it's Thursday again and so the next blog posting is here. ;-)
As announced last week, this time the topic is "Trail Braking".
Many drivers divide the braking and turning phase into two separate driving sections. In the end, this is often simply because beginners are not explained and taught why this is not necessarily an advantage on a race track. Also, Beginners partly take over the behaviour from road traffic (braking before the bend and turning in after the braking process is completed) as they just don´t know any better.
This classic driving style is also taught in many driving safety or sports driver training courses, which is mainly due to the safety aspect of these courses: If a driver is forced to complete the braking process before the corner, the chance of him driving into the corner too fast is lower.
But if you look at it from a performance point of view, the classic driving style is not the fastest way to drive around a race track.
That's because the classic driving style requires you to choose an early braking point, which means that compared to trail braking, you're slower throughout the braking phase until you reach the apex, especially turn in to apex makes a big difference here. The speeds are already relatively low, but at low speeds the differences in speed become even more noticeable.
But what is behind Trail Braking, how do I use this technique correctly and when should I possibly do without Trail Braking?
Trail Braking means that you shift the braking process into the corner and decelerate until just before the apex. The idea behind it is, that you can take more speed into the corner and have as little "dead time" as possible, i.e. time in which you neither decelerate nor accelerate.
From a technical point of view, this means that you start turning while you are still on the brakes.If we now recall the Traction Circle we will see that the action of lateral and longitudinal forces on the tyre causes the tyre to split its grip and neither the braking nor the steering can be done with 100% of the possible grip.
Excursion: Why smooth is fast
We as drivers must therefore make sure that we make the transition from pure braking to the combined entry into the bend (braking and steering) as cleanly and smoothly as possible. The cleaner
the transition is, the more time the tyre has to build up its grip, because the rubber has more time to interlock with the asphalt. The asphalt is not smooth, it has many corners and edges and
with these corners and edges the surface of our tyre interlocks. And the more time it has to interlock with the surface, the more grip it can generate.
You can imagine it like this: If there's somebody in front of you and you slowly start to push them away, it will take a relatively long time for that person to stumble. But if you push him backwards with a sudden push, then that person will stumble backwards immediately. So if the directional changes on the tire are slow (pushing the person away), then he will have more time to interlock with the asphalt. If the steering and the braking are handled very roughly and hastily (pushing the person away), the grip will be lost much earlier.
Now you can of course say: Why shouldn't I use the maximum grip when braking and then afterwards the maximum grip when turning into a corner and make a compromise instead?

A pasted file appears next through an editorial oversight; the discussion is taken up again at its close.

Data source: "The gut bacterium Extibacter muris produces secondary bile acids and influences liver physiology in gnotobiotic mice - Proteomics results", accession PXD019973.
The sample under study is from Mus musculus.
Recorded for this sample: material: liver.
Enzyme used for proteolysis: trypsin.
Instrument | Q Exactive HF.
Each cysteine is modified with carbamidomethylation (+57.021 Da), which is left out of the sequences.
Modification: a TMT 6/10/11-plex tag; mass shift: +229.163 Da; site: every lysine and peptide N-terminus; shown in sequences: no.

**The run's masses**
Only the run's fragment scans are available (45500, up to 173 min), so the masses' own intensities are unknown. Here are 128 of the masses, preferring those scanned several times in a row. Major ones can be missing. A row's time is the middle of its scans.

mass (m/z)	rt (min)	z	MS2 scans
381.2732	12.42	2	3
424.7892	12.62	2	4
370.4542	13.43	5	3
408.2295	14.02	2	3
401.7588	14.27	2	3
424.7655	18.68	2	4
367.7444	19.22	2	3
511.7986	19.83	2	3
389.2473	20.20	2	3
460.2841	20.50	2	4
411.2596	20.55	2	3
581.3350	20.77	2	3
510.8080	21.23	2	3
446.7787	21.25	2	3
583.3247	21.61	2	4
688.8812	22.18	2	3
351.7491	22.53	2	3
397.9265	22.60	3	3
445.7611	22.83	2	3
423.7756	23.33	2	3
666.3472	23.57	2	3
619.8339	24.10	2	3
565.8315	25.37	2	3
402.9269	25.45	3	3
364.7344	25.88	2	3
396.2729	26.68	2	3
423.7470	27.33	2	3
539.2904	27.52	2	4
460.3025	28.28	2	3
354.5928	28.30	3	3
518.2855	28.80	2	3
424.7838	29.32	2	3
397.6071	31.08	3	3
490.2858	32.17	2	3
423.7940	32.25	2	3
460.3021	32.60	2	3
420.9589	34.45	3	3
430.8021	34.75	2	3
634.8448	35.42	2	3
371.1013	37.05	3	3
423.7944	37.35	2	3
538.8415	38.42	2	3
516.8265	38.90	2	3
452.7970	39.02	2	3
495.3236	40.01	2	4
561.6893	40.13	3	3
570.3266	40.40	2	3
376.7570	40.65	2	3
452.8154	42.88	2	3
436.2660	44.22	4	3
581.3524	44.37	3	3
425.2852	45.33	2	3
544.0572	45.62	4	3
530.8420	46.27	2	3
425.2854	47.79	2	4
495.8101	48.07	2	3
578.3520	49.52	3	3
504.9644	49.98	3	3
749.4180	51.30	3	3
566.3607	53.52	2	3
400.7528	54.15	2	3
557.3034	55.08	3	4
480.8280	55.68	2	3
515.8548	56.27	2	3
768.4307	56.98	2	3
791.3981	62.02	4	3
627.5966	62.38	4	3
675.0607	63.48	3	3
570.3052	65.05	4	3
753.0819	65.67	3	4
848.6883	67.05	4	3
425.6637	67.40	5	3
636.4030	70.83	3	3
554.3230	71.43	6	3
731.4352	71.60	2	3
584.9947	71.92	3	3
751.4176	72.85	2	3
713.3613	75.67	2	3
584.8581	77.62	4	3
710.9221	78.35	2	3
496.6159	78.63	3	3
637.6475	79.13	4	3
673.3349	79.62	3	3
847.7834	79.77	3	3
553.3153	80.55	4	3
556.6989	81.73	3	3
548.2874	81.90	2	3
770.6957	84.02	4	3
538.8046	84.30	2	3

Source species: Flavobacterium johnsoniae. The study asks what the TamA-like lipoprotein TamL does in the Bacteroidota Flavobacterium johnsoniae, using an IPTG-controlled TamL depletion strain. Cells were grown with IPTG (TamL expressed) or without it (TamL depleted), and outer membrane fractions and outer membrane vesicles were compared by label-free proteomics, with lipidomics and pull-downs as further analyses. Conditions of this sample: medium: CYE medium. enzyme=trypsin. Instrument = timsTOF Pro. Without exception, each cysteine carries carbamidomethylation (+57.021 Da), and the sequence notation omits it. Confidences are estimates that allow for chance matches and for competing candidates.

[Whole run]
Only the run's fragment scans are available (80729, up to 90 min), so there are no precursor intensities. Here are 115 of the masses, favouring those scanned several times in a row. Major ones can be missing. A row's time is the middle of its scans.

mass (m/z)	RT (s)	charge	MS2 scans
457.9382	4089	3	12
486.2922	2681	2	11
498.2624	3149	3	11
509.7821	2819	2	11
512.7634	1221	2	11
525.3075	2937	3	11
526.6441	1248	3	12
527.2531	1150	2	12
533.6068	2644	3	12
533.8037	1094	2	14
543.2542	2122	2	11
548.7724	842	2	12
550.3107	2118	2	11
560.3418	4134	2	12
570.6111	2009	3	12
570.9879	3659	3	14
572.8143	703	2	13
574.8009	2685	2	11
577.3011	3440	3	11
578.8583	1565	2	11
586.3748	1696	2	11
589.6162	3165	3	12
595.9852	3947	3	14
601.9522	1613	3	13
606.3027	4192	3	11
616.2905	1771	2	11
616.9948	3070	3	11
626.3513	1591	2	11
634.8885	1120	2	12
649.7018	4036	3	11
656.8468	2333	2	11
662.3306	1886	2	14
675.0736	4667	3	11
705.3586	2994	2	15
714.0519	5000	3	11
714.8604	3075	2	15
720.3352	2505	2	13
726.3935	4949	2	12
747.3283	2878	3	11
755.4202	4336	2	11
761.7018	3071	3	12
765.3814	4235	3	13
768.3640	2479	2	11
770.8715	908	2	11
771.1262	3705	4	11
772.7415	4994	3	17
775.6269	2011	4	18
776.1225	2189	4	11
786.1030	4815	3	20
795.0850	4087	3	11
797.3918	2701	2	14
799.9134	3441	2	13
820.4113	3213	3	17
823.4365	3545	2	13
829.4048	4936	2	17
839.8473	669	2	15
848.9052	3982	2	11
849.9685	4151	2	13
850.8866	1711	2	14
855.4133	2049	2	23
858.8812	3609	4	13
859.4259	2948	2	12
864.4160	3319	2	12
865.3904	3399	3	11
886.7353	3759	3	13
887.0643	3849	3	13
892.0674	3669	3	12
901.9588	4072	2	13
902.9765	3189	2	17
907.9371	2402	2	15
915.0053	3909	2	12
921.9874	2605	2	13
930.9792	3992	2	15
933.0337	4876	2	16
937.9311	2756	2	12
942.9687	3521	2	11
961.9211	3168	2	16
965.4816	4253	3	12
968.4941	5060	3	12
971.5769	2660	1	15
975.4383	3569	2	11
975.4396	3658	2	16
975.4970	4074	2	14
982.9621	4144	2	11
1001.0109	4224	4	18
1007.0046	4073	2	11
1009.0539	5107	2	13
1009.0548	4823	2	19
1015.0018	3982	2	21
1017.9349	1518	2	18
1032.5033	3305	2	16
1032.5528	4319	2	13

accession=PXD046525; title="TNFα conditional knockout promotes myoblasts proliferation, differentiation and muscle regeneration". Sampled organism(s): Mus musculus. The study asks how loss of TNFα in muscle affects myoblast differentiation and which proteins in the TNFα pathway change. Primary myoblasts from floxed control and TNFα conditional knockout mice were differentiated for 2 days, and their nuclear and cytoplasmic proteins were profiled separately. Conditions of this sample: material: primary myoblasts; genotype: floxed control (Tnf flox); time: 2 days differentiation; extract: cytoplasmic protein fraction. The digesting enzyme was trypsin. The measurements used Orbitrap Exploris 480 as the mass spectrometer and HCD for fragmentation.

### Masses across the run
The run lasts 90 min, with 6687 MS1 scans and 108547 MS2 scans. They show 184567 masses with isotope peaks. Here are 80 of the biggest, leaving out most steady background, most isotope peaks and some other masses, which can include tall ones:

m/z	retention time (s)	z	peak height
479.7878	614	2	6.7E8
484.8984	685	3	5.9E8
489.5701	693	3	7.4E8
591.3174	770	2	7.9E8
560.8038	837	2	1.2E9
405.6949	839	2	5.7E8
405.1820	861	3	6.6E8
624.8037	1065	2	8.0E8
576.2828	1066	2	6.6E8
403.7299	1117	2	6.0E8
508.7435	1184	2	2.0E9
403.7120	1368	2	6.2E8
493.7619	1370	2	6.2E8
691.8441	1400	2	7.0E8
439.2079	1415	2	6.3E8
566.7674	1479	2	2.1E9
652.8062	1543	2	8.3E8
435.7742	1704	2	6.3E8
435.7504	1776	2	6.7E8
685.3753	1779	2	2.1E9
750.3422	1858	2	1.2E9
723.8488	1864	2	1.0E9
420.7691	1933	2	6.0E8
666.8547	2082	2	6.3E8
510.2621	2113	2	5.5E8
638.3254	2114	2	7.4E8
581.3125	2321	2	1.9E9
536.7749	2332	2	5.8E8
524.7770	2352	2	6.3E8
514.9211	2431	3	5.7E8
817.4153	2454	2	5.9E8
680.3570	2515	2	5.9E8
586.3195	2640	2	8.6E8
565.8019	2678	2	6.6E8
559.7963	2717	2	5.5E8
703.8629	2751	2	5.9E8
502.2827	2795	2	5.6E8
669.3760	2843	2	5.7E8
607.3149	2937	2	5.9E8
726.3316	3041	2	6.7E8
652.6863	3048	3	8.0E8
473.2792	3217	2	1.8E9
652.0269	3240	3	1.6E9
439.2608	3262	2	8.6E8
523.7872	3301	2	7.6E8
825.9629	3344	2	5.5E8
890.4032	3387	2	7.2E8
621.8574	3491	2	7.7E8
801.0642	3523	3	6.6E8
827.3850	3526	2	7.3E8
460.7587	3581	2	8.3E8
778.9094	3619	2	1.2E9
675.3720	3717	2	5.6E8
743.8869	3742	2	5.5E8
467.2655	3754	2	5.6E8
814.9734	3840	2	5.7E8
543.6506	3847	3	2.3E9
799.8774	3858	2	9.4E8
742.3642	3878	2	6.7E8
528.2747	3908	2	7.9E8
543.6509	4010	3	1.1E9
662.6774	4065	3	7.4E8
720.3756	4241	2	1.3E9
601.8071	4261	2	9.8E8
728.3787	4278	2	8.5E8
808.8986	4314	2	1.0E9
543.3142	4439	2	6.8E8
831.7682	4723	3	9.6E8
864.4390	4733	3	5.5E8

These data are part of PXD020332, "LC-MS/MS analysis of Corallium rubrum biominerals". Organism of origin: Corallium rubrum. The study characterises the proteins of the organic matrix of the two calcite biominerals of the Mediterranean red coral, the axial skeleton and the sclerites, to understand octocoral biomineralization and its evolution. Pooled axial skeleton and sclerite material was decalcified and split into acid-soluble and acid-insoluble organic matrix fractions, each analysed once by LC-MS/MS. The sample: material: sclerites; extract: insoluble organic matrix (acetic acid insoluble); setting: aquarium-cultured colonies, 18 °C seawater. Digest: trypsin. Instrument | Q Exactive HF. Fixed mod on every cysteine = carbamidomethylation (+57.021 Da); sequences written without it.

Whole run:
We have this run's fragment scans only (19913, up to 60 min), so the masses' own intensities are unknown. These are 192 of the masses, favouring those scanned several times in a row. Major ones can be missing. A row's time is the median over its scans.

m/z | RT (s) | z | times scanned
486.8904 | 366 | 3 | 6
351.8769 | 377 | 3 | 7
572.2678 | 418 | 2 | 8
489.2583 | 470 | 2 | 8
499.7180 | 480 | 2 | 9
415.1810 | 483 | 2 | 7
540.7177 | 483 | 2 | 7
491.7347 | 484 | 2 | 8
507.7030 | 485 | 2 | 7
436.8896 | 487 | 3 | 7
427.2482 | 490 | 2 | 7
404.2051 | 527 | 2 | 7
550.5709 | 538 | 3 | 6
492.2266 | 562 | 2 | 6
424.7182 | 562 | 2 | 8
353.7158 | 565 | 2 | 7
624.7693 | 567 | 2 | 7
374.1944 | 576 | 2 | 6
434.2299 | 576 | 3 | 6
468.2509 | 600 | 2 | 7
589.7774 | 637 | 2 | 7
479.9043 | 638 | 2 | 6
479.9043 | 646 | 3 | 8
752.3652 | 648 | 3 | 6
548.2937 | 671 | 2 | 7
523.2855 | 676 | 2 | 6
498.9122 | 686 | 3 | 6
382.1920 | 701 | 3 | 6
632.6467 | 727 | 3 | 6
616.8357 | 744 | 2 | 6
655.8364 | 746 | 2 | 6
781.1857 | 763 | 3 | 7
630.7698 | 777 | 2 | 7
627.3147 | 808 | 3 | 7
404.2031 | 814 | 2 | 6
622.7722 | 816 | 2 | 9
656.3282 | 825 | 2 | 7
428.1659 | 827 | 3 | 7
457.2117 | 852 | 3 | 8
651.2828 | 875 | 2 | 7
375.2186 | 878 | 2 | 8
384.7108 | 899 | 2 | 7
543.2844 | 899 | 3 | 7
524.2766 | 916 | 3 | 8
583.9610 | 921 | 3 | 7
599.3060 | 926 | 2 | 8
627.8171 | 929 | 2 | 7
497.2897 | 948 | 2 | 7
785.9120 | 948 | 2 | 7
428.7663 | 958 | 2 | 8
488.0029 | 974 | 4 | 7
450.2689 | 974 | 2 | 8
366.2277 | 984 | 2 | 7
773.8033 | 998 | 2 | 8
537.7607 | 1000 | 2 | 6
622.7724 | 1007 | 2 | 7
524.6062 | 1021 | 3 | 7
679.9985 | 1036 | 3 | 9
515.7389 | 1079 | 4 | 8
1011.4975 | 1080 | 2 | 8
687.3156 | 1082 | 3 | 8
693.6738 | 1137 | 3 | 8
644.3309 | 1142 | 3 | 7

This is where the next point comes into play: axle load distribution. Last week I explained how the car's centre of gravity changes when we brake, steer and accelerate:
- When we decelerate, the weight increases on the front tires as the center of gravity shifts forward.
- When we steer, the weight increases on the outer tyres as the centre of gravity moves to the outside.
- When we accelerate, the weight on the rear tyres increases as the centre of gravity moves backwards.
When the weight increases on the tyres, the grip increases as well, because more weight also means more "downforce". And this is what we work with in trail braking.
The fact that in trail braking we have the weight shift to the front (braking) and to the outside (steering) means that the outside front wheel is pressed very strongly into the asphalt and can
therefore transfer considerably more grip than if it only had to transfer the pure steering forces and we make this advantage our own with trail braking: We use the increased grip of the front
tires to take more momentum into the corner in order to gain time.
This is of course much more difficult in vehicles without ABS, because you have to be very careful not to over-brake the inner front wheel. But even with ABS, the driver still has to brake with feeling, because running over doing the tyre on the brake also causes a performance disadvantage.
The following Video is from a 2019 test for the IMSA GT3 Cup Challenge in Road America, where I was working on the race setup of a 991.1 GT3 Cup and also did reference laps for video and data analysis:
Did you notice a difference in braking technique for the slow corners, like Turn 5 and the very fast T11 "kink"? The faster the corner is, the less trail braking I do. Why? With a very fast corner you try to carry the speed through the corner onto the next straight. If you trail brake into the corner, you might pick up the throttle a little too late and then you lose the run onto the next straight.
That´s it for the topic trail braking, if you have any questions, suggestions or wishes for a specific topic just let me know!
Next weeks topic will be Racing the Nordschleife in the rain ;-)
Many greetings and see you next time,